Texas Asthma Camp (TAC) is an annual summer camp just for children ages 7-14 who have asthma. Sponsored by UT Health Northeast, this year’s camp is scheduled for June 18 through 23 at Camp Tyler. Online registrations are now being accepted.
Summer camp is a time for children to have fun and make new friendships, but for children who have asthma, attending a traditional summer camp can be difficult because of their disease.
One of the oldest and largest asthma camps in Texas, TAC, located on Lake Tyler, has hosted over 2,000 children since it opened in 1985.
The six-day camp offers many of the same traditional summer camp activities, but under the watchful eye of a physician, trained medical providers, and camp counselors.
To be eligible for TAC, a child must currently be under a physician’s care for asthma. Campers will be chosen from those registered, based on disease severity and prior attendance at the camp.
Camp Director Rhonda Scoby says children who attend the camp learn how to better manage their asthma, what triggers it, and how their medications work. They also learn that asthma does not prevent them from participating and enjoying the same activities as children who do not have asthma, such as running, swimming, and hiking.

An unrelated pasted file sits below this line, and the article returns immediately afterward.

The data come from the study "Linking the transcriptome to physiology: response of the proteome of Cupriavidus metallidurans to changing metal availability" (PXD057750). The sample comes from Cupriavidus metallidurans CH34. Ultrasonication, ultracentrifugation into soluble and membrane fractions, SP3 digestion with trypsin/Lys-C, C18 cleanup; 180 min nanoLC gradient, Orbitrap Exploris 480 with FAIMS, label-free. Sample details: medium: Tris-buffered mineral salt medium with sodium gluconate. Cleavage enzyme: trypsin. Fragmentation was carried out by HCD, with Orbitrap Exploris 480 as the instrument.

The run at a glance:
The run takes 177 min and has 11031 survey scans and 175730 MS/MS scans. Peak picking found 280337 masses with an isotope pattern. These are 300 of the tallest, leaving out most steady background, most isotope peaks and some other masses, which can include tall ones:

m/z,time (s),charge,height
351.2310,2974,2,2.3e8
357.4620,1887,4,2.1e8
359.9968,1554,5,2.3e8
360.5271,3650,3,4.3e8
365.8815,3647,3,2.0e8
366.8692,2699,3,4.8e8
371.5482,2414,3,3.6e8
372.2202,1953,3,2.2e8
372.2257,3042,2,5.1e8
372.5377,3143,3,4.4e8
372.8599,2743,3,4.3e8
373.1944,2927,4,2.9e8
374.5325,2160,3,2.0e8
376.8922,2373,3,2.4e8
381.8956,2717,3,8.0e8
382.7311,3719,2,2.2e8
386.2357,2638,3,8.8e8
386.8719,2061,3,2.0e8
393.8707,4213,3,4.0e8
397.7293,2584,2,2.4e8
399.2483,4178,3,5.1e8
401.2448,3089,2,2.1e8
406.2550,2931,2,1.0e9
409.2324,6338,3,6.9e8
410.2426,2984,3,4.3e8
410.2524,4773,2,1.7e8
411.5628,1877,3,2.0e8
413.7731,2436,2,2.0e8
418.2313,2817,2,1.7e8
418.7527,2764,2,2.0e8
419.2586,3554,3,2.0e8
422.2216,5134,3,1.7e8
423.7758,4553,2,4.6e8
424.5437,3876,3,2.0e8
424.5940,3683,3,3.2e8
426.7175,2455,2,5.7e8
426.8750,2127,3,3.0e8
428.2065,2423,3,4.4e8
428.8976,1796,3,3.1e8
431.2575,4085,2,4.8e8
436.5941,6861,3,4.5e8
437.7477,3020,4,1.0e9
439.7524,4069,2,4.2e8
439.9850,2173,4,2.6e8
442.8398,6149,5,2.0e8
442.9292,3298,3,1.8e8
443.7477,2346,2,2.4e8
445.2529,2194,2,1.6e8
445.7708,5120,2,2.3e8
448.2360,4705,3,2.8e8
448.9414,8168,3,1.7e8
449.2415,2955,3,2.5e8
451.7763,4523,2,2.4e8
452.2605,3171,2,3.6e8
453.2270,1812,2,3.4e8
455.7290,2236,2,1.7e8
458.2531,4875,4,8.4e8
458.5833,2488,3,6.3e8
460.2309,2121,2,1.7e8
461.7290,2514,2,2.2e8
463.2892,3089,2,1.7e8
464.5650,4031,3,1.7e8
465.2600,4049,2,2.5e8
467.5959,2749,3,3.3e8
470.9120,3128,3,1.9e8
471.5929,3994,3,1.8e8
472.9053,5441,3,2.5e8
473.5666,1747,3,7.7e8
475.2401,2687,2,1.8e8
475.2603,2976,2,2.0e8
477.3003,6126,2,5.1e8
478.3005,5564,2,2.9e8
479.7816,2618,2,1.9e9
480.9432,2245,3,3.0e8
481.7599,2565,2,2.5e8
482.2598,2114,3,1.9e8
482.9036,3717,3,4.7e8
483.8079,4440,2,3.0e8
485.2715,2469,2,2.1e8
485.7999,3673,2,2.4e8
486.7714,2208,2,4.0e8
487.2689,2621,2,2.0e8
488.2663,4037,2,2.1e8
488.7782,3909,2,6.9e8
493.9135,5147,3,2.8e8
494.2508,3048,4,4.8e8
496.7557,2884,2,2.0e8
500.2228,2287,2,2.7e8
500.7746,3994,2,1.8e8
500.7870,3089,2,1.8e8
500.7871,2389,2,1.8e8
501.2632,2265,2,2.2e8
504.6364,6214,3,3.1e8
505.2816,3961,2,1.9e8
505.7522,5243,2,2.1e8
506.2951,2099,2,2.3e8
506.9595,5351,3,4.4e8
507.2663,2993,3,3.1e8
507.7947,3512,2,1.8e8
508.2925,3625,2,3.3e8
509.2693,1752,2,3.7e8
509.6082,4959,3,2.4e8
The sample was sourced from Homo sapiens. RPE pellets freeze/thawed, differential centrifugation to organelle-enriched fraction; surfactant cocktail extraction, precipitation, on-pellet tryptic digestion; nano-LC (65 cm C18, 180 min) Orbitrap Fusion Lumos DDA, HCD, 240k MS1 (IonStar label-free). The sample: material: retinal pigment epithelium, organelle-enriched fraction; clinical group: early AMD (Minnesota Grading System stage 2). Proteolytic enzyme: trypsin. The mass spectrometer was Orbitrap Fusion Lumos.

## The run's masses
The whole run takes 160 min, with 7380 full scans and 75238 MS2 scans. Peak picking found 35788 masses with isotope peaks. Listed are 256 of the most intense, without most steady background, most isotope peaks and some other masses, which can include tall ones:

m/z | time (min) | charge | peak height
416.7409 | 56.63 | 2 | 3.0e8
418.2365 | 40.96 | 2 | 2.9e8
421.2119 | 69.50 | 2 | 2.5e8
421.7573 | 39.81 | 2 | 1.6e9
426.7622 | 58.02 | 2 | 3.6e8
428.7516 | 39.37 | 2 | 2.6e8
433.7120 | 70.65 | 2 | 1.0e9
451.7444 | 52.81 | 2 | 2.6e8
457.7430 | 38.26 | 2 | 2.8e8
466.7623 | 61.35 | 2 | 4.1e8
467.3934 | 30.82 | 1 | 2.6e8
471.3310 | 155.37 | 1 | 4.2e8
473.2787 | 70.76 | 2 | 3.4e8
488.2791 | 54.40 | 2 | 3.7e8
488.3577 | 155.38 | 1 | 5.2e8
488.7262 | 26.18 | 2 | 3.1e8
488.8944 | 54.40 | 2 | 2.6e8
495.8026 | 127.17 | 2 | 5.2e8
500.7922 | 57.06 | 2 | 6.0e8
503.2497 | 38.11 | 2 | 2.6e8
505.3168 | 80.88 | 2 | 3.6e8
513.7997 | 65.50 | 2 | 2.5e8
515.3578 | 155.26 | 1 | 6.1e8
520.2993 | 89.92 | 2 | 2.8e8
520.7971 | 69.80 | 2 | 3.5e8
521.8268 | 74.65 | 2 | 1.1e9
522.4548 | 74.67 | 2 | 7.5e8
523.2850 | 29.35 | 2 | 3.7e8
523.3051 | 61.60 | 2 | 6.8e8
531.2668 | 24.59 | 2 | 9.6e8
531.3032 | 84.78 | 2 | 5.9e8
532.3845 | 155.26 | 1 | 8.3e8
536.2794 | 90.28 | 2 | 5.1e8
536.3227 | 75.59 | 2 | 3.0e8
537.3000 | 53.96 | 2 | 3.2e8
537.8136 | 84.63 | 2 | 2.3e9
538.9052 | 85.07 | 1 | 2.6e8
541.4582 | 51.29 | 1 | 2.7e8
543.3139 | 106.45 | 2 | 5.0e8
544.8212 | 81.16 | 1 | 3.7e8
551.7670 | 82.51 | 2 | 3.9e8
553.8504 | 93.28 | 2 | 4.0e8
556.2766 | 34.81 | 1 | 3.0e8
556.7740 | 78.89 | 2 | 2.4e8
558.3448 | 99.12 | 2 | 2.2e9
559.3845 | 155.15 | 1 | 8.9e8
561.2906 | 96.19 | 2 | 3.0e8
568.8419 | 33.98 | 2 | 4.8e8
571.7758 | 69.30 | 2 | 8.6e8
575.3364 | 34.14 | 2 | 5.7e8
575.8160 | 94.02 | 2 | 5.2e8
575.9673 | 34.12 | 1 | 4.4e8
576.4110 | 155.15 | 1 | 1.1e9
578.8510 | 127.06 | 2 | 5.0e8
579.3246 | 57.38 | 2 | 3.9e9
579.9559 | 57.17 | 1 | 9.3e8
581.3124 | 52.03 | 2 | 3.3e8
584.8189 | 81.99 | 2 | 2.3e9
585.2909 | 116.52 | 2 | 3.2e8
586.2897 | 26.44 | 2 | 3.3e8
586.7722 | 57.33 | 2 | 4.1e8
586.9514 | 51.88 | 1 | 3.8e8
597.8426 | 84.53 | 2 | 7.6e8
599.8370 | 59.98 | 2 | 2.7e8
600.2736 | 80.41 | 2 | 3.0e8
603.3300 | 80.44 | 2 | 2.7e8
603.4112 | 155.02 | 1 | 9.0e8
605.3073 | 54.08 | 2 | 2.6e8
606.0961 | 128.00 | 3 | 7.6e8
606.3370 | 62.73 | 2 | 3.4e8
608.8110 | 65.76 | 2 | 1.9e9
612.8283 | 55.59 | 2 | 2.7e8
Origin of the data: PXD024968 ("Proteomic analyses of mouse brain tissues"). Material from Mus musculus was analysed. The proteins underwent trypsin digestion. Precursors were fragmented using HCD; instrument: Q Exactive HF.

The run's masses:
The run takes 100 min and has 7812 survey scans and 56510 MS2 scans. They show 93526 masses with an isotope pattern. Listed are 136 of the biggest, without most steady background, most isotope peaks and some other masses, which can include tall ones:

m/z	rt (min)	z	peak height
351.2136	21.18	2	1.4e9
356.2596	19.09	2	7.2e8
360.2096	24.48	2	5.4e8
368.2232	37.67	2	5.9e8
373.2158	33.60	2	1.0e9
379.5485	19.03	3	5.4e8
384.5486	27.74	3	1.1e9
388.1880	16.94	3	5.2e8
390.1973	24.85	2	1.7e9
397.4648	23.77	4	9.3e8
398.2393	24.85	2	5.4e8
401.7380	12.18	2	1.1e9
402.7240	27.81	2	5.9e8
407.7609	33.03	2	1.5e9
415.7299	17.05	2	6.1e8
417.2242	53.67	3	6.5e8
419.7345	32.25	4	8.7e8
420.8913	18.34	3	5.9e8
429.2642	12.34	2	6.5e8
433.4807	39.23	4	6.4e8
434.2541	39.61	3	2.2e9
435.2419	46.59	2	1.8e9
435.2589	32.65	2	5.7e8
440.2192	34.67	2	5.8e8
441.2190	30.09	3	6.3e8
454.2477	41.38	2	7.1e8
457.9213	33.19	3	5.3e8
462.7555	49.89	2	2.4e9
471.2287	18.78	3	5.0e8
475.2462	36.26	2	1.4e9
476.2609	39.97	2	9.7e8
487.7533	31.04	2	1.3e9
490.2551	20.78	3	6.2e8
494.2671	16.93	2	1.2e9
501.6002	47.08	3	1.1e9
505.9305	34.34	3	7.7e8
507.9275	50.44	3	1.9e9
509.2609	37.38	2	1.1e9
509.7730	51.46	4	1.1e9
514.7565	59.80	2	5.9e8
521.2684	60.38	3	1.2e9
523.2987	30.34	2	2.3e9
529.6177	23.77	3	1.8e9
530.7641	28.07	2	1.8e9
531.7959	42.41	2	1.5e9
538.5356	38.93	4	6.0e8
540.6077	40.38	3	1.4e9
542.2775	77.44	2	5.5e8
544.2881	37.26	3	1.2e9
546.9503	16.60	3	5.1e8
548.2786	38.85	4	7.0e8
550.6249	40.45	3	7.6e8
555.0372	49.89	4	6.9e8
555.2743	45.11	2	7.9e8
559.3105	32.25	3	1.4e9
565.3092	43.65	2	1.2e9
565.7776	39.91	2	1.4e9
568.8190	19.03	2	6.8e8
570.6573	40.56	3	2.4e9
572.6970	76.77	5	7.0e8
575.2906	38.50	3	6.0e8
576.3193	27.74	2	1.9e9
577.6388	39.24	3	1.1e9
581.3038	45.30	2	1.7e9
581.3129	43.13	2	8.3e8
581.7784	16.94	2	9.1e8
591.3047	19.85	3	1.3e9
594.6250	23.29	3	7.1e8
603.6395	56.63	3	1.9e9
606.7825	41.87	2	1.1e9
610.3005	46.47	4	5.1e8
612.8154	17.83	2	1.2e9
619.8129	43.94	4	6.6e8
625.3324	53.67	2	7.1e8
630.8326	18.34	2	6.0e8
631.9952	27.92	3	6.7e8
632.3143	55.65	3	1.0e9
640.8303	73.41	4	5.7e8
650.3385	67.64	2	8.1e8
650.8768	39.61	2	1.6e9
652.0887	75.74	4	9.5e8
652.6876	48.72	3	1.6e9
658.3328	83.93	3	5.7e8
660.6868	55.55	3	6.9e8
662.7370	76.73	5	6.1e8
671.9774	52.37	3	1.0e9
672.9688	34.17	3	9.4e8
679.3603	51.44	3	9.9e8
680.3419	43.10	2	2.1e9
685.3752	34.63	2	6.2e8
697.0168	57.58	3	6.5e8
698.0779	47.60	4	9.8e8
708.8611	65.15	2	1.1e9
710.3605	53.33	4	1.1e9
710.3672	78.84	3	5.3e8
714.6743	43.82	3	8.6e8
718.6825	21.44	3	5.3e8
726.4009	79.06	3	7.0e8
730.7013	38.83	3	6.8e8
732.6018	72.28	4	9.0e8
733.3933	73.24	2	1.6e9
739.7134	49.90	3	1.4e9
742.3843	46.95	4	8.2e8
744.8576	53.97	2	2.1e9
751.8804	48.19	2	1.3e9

“The benefits of an asthmatic child attending camp are well documented,” Scoby says. “Published research has shown that for the year following attendance at an asthma camp, these children show better management skills and have fewer missed school days, physician and ER visits, and hospital admissions because of their disease.”
Campers are monitored closely at all times. UT Health provides medical support with a 24-hour, specially equipped clinic, staffed by on-site physicians and nurses. In addition, the camp provides valuable training opportunities for respiratory therapy students from Tyler Junior College, who serve as camp counselors.
A non-refundable fee of $25 is required to register for the camp. The cost per camper is a total of $275, which includes the registration fee. The camp is conducted by UT Health Northeast and supported by the Texas Chest Foundation Fund at the East Texas Communities Foundation.